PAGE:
Are you responsible for the debt of your deceased spouse?
While it is difficult dealing with the loss of a spouse there are important financial ramifications to consider. Depending on how your finances were organized you might or might not be responsible for your spouse's debt.
April 27, 2013 - Author: Wanda J. Roberts, Michigan State University Extension
It is always difficult when dealing with the loss of loved one. Unfortunately, people often must deal with financial as well as the emotional fallout. Family members might not think about how a death affects their credit but it often does. One challenge is determining whether you're responsible for your deceased spouse's debt. Michigan State University Extension wants to ensure people understand how a surviving spouse is connected to the deceased family member’s credit lines.
So what do you do first? To begin, contact each of the three credit bureaus to let them know that your spouse is no longer living. The Social Security Administration provides periodic reports but it’s best to contact Experian, TransUnion and Equifax yourself to ensure they receive the information in a timely manner. Experian reports that when an update is made, the deceased spouse’s credit history will be flagged to show that he or she has passed away and his or her name will be removed from any preapproved credit offer mailing lists. Terry Clark-Jones, an MSU Extension educator, advises families to be proactive by calling 1-888-567-8688 to register the deceased's name to be opted out from preapproved credit offers.
Requesting a copy of the credit report for you and your deceased spouse is another important step. This allows you to make a list of your joint or separate credit lines (credit cards, loans, utilities, cell phones, home equity lines of credit, etc.). Be sure to clearly determine whose name is associated with these accounts. This means you need to know if they are individual accounts, joint accounts or if you or your deceased spouse was listed as an “authorized user” on any accounts. Then contact the appropriate creditors to notify them of your spouse’s death. They will likely need copies of the death certificate and the estate's contact information.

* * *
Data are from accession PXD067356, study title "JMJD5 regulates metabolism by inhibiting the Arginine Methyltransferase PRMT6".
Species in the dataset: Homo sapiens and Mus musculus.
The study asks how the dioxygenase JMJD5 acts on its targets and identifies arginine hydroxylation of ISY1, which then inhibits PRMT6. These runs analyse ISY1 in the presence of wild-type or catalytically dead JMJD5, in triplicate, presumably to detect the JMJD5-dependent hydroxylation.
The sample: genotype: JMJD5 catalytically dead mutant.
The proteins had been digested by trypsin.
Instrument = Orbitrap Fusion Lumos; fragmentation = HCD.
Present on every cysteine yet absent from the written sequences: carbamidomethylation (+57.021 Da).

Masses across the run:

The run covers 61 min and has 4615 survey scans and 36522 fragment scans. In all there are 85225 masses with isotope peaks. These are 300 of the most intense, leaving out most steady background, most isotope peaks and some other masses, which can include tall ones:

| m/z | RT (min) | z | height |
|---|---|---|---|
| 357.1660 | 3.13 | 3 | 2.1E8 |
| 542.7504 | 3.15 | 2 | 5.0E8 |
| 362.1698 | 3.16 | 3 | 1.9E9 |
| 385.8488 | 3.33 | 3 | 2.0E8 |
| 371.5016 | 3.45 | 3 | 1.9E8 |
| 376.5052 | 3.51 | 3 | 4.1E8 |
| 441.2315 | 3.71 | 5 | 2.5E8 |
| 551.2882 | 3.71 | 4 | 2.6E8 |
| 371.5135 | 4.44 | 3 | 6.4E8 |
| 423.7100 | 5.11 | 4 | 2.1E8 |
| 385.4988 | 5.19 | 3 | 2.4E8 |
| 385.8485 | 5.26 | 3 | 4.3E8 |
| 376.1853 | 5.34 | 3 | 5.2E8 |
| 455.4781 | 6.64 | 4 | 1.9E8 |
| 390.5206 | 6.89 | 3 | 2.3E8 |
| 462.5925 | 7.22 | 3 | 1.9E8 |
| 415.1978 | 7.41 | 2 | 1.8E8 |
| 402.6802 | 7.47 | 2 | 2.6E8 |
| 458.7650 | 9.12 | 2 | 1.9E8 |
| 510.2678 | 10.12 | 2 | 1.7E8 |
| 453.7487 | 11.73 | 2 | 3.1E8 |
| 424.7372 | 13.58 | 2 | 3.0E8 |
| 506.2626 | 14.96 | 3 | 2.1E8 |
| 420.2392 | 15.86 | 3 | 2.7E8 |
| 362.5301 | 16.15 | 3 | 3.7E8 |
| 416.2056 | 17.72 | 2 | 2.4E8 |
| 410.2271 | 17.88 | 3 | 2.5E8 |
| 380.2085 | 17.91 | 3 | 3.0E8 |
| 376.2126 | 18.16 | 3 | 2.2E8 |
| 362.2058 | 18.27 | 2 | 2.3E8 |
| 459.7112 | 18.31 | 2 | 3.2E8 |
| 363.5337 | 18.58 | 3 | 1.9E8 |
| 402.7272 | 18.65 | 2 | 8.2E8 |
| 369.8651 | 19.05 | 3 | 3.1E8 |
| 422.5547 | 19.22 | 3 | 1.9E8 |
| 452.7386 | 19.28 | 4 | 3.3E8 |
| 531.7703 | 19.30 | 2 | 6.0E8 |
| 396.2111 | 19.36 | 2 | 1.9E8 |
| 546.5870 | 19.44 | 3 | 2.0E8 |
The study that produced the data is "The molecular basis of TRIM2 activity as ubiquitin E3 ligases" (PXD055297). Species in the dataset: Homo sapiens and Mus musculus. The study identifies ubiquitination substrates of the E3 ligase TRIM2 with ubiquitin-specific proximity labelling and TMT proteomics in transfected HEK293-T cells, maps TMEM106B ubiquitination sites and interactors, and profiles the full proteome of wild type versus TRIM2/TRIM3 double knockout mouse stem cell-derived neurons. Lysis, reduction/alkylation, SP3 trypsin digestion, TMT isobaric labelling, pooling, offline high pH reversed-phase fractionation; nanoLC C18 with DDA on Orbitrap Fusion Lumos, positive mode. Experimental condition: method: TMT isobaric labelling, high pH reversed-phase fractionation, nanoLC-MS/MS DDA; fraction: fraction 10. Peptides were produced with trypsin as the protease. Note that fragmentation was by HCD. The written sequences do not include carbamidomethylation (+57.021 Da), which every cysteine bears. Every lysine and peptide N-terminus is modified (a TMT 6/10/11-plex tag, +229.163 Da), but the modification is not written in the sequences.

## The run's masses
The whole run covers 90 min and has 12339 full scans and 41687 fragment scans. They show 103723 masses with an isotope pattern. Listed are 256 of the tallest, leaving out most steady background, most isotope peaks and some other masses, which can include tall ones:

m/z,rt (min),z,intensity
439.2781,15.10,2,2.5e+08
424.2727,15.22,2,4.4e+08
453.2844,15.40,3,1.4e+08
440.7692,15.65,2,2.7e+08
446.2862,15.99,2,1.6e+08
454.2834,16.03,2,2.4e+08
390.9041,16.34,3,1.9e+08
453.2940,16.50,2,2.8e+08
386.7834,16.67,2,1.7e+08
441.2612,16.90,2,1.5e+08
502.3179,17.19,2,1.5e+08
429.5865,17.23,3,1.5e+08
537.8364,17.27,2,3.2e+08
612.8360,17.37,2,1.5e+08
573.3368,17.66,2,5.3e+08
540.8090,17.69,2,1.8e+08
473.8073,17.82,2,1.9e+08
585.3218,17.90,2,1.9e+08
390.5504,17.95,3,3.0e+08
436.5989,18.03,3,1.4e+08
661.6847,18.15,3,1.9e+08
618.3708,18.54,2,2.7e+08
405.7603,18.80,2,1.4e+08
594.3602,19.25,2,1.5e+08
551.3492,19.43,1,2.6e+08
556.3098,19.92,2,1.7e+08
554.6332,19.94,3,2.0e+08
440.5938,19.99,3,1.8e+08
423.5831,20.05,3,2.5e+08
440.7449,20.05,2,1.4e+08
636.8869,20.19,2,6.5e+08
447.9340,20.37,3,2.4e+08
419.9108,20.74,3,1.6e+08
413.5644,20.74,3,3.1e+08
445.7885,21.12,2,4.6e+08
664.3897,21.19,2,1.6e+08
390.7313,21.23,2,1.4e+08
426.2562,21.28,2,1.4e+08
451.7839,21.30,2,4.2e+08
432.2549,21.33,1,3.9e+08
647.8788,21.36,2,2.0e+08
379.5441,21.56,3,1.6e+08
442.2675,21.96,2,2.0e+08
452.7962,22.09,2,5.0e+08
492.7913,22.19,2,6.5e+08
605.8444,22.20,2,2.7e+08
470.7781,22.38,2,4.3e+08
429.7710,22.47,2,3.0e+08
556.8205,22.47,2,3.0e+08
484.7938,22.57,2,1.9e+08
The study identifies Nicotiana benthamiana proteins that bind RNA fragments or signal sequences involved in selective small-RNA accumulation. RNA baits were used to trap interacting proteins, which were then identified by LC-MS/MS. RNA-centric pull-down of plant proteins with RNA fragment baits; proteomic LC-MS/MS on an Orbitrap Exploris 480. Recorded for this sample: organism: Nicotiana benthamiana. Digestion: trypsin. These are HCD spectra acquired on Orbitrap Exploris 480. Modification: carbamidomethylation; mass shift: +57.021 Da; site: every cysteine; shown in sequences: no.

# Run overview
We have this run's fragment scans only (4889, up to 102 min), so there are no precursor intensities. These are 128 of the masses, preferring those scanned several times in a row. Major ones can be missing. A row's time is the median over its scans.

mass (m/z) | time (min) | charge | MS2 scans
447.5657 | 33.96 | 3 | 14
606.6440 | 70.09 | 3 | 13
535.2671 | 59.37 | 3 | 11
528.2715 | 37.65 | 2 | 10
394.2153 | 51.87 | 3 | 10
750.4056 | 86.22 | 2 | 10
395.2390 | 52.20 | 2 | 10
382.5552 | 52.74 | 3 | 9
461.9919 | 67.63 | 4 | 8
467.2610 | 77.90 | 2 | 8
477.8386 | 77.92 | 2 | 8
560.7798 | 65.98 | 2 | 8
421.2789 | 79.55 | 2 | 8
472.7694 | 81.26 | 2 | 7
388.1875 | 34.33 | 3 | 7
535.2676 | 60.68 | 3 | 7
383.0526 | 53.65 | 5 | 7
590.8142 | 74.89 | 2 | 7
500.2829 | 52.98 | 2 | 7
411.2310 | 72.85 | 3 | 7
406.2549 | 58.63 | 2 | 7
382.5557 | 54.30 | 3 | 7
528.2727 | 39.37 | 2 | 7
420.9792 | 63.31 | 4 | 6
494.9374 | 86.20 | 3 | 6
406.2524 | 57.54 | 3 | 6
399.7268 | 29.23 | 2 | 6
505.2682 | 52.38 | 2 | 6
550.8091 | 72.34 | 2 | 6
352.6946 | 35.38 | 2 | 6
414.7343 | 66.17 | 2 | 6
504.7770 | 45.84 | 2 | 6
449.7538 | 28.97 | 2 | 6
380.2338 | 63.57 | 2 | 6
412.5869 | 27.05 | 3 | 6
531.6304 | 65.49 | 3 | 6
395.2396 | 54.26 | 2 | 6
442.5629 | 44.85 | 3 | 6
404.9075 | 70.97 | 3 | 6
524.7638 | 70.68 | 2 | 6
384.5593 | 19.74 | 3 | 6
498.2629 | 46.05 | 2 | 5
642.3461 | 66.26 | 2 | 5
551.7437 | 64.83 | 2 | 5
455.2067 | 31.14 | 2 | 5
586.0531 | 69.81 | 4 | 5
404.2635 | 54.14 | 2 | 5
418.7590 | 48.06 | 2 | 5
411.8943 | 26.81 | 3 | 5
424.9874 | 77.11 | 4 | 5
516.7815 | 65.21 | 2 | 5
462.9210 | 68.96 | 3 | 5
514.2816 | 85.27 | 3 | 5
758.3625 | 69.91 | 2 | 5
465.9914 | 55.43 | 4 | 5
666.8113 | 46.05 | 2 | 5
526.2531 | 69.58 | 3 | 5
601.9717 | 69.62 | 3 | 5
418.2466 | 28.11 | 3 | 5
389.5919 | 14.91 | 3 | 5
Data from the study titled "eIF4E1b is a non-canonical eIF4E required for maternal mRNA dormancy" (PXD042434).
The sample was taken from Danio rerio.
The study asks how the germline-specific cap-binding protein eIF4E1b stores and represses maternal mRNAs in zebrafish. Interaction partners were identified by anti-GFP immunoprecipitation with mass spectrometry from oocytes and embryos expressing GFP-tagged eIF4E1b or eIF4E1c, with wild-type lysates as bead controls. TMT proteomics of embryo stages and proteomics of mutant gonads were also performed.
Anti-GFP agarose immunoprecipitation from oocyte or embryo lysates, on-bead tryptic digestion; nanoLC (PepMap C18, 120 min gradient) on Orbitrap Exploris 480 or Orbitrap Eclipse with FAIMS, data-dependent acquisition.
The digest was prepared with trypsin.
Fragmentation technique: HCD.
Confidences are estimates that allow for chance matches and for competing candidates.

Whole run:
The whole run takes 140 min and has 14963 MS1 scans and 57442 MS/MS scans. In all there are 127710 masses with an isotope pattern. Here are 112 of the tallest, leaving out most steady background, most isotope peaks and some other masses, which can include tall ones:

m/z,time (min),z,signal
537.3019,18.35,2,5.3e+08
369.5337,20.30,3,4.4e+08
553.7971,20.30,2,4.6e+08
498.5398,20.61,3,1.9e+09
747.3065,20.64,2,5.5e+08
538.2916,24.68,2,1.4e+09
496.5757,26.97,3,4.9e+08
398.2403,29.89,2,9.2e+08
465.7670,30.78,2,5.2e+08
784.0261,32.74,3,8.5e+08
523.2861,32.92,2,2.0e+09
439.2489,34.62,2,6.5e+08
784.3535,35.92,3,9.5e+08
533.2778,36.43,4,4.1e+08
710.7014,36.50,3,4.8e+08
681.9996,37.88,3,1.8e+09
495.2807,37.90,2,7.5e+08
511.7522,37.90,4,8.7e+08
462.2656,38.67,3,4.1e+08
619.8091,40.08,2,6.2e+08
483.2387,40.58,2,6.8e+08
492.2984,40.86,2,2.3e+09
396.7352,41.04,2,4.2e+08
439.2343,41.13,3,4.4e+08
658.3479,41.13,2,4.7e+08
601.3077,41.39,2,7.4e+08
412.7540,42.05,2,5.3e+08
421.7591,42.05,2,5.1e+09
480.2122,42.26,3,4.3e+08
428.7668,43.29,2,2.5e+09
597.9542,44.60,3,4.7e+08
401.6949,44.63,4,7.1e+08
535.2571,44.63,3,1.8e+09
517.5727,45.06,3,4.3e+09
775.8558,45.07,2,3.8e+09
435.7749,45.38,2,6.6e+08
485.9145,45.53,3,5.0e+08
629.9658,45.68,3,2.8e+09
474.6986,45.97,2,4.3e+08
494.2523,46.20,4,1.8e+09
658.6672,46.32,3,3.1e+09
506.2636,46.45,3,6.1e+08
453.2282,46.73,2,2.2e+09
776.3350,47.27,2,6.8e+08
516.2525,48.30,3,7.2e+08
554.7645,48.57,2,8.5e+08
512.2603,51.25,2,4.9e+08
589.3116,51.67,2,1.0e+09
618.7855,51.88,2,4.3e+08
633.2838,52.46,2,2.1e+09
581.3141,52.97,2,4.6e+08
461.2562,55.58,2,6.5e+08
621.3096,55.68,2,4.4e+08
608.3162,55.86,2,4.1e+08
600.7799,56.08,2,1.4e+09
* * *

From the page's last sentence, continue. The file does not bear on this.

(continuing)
As Michigan is not a community property state, if a loan or credit card was held only in the name of the deceased spouse, the surviving spouse is not responsible for the debt. In addition, if you are listed as an authorized user or second account holder on the accounts of the deceased, you are not responsible for those debts.
If accounts were listed as “joint” then you are responsible for the balances. If this is the case, it is very important to pay your bills on time, every time. Even one late payment can affect your credit score. The Federal Trade Commission reports that by law, a creditor cannot automatically close a joint account or change the terms because of the death of a spouse. Generally, the creditor will ask the survivor to file a new credit application in his or her own name. After reviewing the new information, the creditor will decide to either continue to extend credit or change the credit limit.